• March 15th, 2016


Paper, Order, or Assignment Requirements

Next, brainstorm for a moment about a geographic problem that you think GIS might be helpful for studying. Think back to the early lessons in this class about what makes a problem geographic/spatial — it must have something to do with location and how location influences the problem. If necessary, re-read through Lesson 1 and 2 for a review.

For example:

What endangered species are located near where you live?

Where are new development proposals located in your city?

What counties in Michigan have the highest percentage of people between the ages of 18 and 21?

What cities have the highest poverty rates in the country?

Searching for Datasets

  1. There are several ways that you can search for geographic datasets. Finding a geographic dataset appropriate for your use can take searching for them in several sources. Here are a few things to try:
  2. Just a basic search of Google using appropriate keywords for the datasets you would like to find. (some examples of search phrases are “City of San Diego GIS data”, “Michigan GIS shapefiles”, and “Endangered species GIS data”. [NOTE: results from these search terms are NOT acceptable for this assignment; you need to perform your own search for full credit].
  3. Visiting the websites of government agencies, non-profit organizations, et cetera. These organizations frequently post geographic data related to their “mission” on their websites. Consider the scale of your geographic problem when looking for relevant datasets — for example, your local planning and development office may have some datasets for your city, while on the other hand, the United States Census Bureau is a better place to look for datasets for the entire country.
  4. You can also search through repositories of geographic datasets from online sources including (but certainly not limited to):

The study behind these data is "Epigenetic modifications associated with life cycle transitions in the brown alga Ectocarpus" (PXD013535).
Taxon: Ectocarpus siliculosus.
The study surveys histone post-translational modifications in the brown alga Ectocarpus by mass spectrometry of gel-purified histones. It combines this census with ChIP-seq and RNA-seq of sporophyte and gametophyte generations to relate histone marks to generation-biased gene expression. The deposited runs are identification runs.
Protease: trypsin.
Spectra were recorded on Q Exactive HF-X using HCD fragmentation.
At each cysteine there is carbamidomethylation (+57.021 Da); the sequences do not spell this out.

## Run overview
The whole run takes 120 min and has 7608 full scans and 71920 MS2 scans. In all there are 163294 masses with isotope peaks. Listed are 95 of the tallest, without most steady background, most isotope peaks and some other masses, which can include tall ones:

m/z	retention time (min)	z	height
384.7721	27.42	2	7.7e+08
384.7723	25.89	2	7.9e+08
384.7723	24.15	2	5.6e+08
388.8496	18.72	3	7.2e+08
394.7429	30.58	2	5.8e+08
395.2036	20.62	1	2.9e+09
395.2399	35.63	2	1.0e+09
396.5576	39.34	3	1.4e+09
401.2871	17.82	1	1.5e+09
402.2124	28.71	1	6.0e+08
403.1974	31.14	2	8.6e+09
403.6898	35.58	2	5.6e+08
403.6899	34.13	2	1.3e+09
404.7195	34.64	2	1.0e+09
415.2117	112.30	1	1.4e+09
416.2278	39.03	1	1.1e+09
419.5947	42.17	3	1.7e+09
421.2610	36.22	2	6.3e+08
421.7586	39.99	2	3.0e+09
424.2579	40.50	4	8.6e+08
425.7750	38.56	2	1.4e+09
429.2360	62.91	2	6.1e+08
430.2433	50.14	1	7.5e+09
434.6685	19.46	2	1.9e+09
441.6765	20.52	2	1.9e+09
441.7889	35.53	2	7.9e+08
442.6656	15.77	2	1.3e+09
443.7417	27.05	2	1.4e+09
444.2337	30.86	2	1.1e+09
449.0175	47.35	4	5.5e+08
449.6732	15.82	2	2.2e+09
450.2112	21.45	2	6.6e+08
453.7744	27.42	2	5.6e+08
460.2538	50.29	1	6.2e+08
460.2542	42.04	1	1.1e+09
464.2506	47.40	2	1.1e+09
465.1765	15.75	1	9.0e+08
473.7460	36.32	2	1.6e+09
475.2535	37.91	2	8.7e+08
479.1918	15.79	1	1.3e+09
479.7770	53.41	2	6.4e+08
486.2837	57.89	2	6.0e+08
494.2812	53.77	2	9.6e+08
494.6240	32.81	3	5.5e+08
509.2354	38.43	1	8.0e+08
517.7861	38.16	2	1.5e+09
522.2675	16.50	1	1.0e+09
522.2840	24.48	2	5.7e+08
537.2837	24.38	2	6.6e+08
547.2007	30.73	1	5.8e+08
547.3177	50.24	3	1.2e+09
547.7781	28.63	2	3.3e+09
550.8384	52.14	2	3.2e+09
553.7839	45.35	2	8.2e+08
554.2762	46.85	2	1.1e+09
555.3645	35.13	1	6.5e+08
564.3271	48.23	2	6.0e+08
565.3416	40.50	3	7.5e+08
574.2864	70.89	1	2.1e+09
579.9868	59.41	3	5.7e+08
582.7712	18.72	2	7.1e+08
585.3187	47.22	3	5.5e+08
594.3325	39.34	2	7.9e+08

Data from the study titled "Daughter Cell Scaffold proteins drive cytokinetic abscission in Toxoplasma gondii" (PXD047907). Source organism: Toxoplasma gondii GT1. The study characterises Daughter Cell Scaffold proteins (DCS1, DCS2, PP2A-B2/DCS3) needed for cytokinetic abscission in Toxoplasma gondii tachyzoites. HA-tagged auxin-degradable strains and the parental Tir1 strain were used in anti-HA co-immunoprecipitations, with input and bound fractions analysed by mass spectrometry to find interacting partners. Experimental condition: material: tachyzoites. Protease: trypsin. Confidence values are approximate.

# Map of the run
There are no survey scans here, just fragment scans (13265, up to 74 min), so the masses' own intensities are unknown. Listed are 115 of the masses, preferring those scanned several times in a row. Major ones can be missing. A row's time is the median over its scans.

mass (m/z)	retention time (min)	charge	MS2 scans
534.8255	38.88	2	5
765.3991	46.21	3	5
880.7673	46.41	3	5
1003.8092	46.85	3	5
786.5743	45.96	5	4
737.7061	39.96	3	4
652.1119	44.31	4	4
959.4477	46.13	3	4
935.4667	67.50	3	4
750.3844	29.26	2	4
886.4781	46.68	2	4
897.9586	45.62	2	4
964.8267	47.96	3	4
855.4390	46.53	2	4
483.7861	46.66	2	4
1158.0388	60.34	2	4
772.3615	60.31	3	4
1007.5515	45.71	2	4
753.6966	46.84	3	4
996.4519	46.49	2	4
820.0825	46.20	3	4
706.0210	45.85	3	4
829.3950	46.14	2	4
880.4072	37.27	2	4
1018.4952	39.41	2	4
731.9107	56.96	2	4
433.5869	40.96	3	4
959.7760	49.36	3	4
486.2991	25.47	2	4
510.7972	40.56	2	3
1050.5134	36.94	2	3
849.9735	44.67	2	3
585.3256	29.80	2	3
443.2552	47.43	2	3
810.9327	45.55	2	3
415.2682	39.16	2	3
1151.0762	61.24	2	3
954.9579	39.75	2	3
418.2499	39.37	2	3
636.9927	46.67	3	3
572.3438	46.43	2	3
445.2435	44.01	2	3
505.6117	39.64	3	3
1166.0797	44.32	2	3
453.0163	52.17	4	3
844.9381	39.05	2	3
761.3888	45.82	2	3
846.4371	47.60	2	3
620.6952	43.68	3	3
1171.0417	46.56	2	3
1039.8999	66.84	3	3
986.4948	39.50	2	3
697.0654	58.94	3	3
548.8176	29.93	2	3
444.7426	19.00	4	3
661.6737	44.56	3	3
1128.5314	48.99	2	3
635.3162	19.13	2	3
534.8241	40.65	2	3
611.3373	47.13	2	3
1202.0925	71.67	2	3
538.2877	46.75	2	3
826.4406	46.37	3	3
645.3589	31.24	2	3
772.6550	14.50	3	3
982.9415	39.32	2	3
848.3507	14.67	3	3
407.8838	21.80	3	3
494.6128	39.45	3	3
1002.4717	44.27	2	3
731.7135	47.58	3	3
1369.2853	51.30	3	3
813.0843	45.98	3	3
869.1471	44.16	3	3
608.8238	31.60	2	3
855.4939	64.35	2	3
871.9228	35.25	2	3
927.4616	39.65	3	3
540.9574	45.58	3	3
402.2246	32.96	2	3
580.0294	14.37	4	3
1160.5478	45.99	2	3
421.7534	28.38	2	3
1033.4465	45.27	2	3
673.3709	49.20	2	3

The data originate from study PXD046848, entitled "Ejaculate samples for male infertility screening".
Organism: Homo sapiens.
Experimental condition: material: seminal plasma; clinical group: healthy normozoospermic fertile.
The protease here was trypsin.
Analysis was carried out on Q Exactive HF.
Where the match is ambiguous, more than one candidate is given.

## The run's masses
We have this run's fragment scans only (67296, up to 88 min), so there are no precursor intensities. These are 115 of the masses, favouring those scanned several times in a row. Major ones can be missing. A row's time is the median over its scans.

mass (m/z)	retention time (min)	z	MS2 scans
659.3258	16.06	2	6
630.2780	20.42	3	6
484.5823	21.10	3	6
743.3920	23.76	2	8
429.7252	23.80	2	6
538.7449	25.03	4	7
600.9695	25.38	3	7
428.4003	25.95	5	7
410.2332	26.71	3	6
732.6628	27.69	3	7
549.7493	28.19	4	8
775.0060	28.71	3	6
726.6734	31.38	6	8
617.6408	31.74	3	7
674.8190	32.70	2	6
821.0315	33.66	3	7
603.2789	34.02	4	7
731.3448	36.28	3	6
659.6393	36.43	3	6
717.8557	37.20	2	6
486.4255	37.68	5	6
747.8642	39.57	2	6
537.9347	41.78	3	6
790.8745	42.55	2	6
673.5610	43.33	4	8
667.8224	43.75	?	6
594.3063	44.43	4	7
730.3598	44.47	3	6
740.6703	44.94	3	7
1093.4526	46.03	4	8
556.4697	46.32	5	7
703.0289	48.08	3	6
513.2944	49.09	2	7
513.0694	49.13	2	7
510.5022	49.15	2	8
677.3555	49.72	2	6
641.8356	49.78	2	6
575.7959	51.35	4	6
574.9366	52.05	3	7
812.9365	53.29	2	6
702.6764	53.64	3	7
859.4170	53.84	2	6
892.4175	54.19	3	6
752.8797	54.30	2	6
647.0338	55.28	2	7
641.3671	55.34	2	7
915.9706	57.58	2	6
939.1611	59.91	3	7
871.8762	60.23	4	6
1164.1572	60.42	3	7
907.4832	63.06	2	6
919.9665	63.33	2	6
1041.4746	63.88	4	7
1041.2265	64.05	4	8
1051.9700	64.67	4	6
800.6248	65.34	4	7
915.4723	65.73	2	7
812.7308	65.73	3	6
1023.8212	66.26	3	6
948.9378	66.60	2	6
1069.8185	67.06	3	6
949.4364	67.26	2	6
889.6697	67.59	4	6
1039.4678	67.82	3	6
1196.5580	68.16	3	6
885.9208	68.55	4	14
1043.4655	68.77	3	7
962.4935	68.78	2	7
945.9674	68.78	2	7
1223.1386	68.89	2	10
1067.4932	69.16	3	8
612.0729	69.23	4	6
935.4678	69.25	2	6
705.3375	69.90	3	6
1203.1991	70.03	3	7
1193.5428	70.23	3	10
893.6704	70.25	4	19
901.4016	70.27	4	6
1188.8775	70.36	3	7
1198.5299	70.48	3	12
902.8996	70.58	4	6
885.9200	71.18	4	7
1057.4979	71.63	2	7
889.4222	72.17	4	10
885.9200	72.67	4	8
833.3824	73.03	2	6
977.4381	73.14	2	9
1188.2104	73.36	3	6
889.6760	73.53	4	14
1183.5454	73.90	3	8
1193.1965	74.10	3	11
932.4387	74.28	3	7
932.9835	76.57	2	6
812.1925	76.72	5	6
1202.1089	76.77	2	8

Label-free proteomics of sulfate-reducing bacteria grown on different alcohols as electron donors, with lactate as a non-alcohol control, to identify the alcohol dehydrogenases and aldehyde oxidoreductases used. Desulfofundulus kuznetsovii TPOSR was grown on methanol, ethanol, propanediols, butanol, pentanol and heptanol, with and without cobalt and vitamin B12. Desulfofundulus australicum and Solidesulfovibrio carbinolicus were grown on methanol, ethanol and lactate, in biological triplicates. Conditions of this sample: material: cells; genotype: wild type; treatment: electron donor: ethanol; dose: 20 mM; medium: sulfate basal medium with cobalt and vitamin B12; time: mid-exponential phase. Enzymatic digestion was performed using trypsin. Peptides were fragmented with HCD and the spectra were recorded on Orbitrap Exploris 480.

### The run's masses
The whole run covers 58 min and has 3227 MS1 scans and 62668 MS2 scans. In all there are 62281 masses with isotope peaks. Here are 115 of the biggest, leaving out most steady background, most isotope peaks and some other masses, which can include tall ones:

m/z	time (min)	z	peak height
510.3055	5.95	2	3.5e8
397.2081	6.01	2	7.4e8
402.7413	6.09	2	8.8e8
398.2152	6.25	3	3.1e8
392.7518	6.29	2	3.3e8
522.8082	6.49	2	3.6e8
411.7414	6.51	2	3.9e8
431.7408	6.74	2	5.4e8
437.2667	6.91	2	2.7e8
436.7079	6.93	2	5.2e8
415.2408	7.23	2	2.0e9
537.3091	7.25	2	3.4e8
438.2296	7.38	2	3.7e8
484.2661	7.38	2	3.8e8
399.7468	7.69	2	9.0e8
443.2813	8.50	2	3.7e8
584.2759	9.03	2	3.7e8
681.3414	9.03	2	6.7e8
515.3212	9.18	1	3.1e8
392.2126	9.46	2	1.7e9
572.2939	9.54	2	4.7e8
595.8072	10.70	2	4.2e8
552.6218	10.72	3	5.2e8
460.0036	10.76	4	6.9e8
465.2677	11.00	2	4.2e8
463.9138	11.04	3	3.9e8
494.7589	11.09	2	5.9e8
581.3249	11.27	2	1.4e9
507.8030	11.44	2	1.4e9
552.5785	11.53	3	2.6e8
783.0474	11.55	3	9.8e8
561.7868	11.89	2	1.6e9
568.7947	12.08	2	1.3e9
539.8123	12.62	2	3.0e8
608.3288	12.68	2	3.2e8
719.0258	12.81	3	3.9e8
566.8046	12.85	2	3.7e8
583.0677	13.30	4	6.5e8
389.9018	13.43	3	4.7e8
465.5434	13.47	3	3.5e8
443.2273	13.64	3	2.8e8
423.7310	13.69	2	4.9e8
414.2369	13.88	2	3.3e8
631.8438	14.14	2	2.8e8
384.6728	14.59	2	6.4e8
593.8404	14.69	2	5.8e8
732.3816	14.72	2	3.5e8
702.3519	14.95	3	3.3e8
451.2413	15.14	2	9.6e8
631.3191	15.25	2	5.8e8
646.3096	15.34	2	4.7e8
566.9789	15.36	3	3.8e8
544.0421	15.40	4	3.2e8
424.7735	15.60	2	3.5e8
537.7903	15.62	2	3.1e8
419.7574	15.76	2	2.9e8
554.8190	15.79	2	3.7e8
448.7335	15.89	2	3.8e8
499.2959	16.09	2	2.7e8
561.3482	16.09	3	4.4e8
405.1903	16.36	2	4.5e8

5. http://geodata.tufts.edu/
  6. http://geocommons.com/


  1. For this assignment, you will locate and choose two (2) geographic datasets and answer the questions that follow. If the metadata that we ask you to review does not provide the information to answer the questions, please state that in your D2L assignment form and reflect upon why this may be problematic for using this dataset.

Dataset #1

Question 1.  Name and source of dataset. For the source, name the organization or data portal where you found the website, and include a weblink (URL) to the geographic dataset. If the dataset does not have a direct link, include a link to the source of the dataset (for example, the website where you found the dataset).(0.5 points each, 1 point total)

Dataset name:

Dataset source and URL:

Question 2. Provide a brief (2-3 sentences) description of this dataset. For example, what information is included? At what scale is the data (a local area, regional, national, et cetera)? (2 points)


Question 3. Take a look at the metadata for the dataset and answer the following questions. Recall learning about metadata in Lesson 9, Page 9, and textbook page 123. (0.5 point each; 2 points total)

3a. When was this dataset created?


3b. What projection/datum is it in?


3c. What is the contact information for the person/organization responsible for updating the dataset, or for contacting if you have questions about the data?


3d. Look at the attribute descriptions. Recall learning about attributes and attribute tables from Page 5 of Lesson 8, as well as pages 119-121 of your textbook. Choose one attribute and list its more detailed description.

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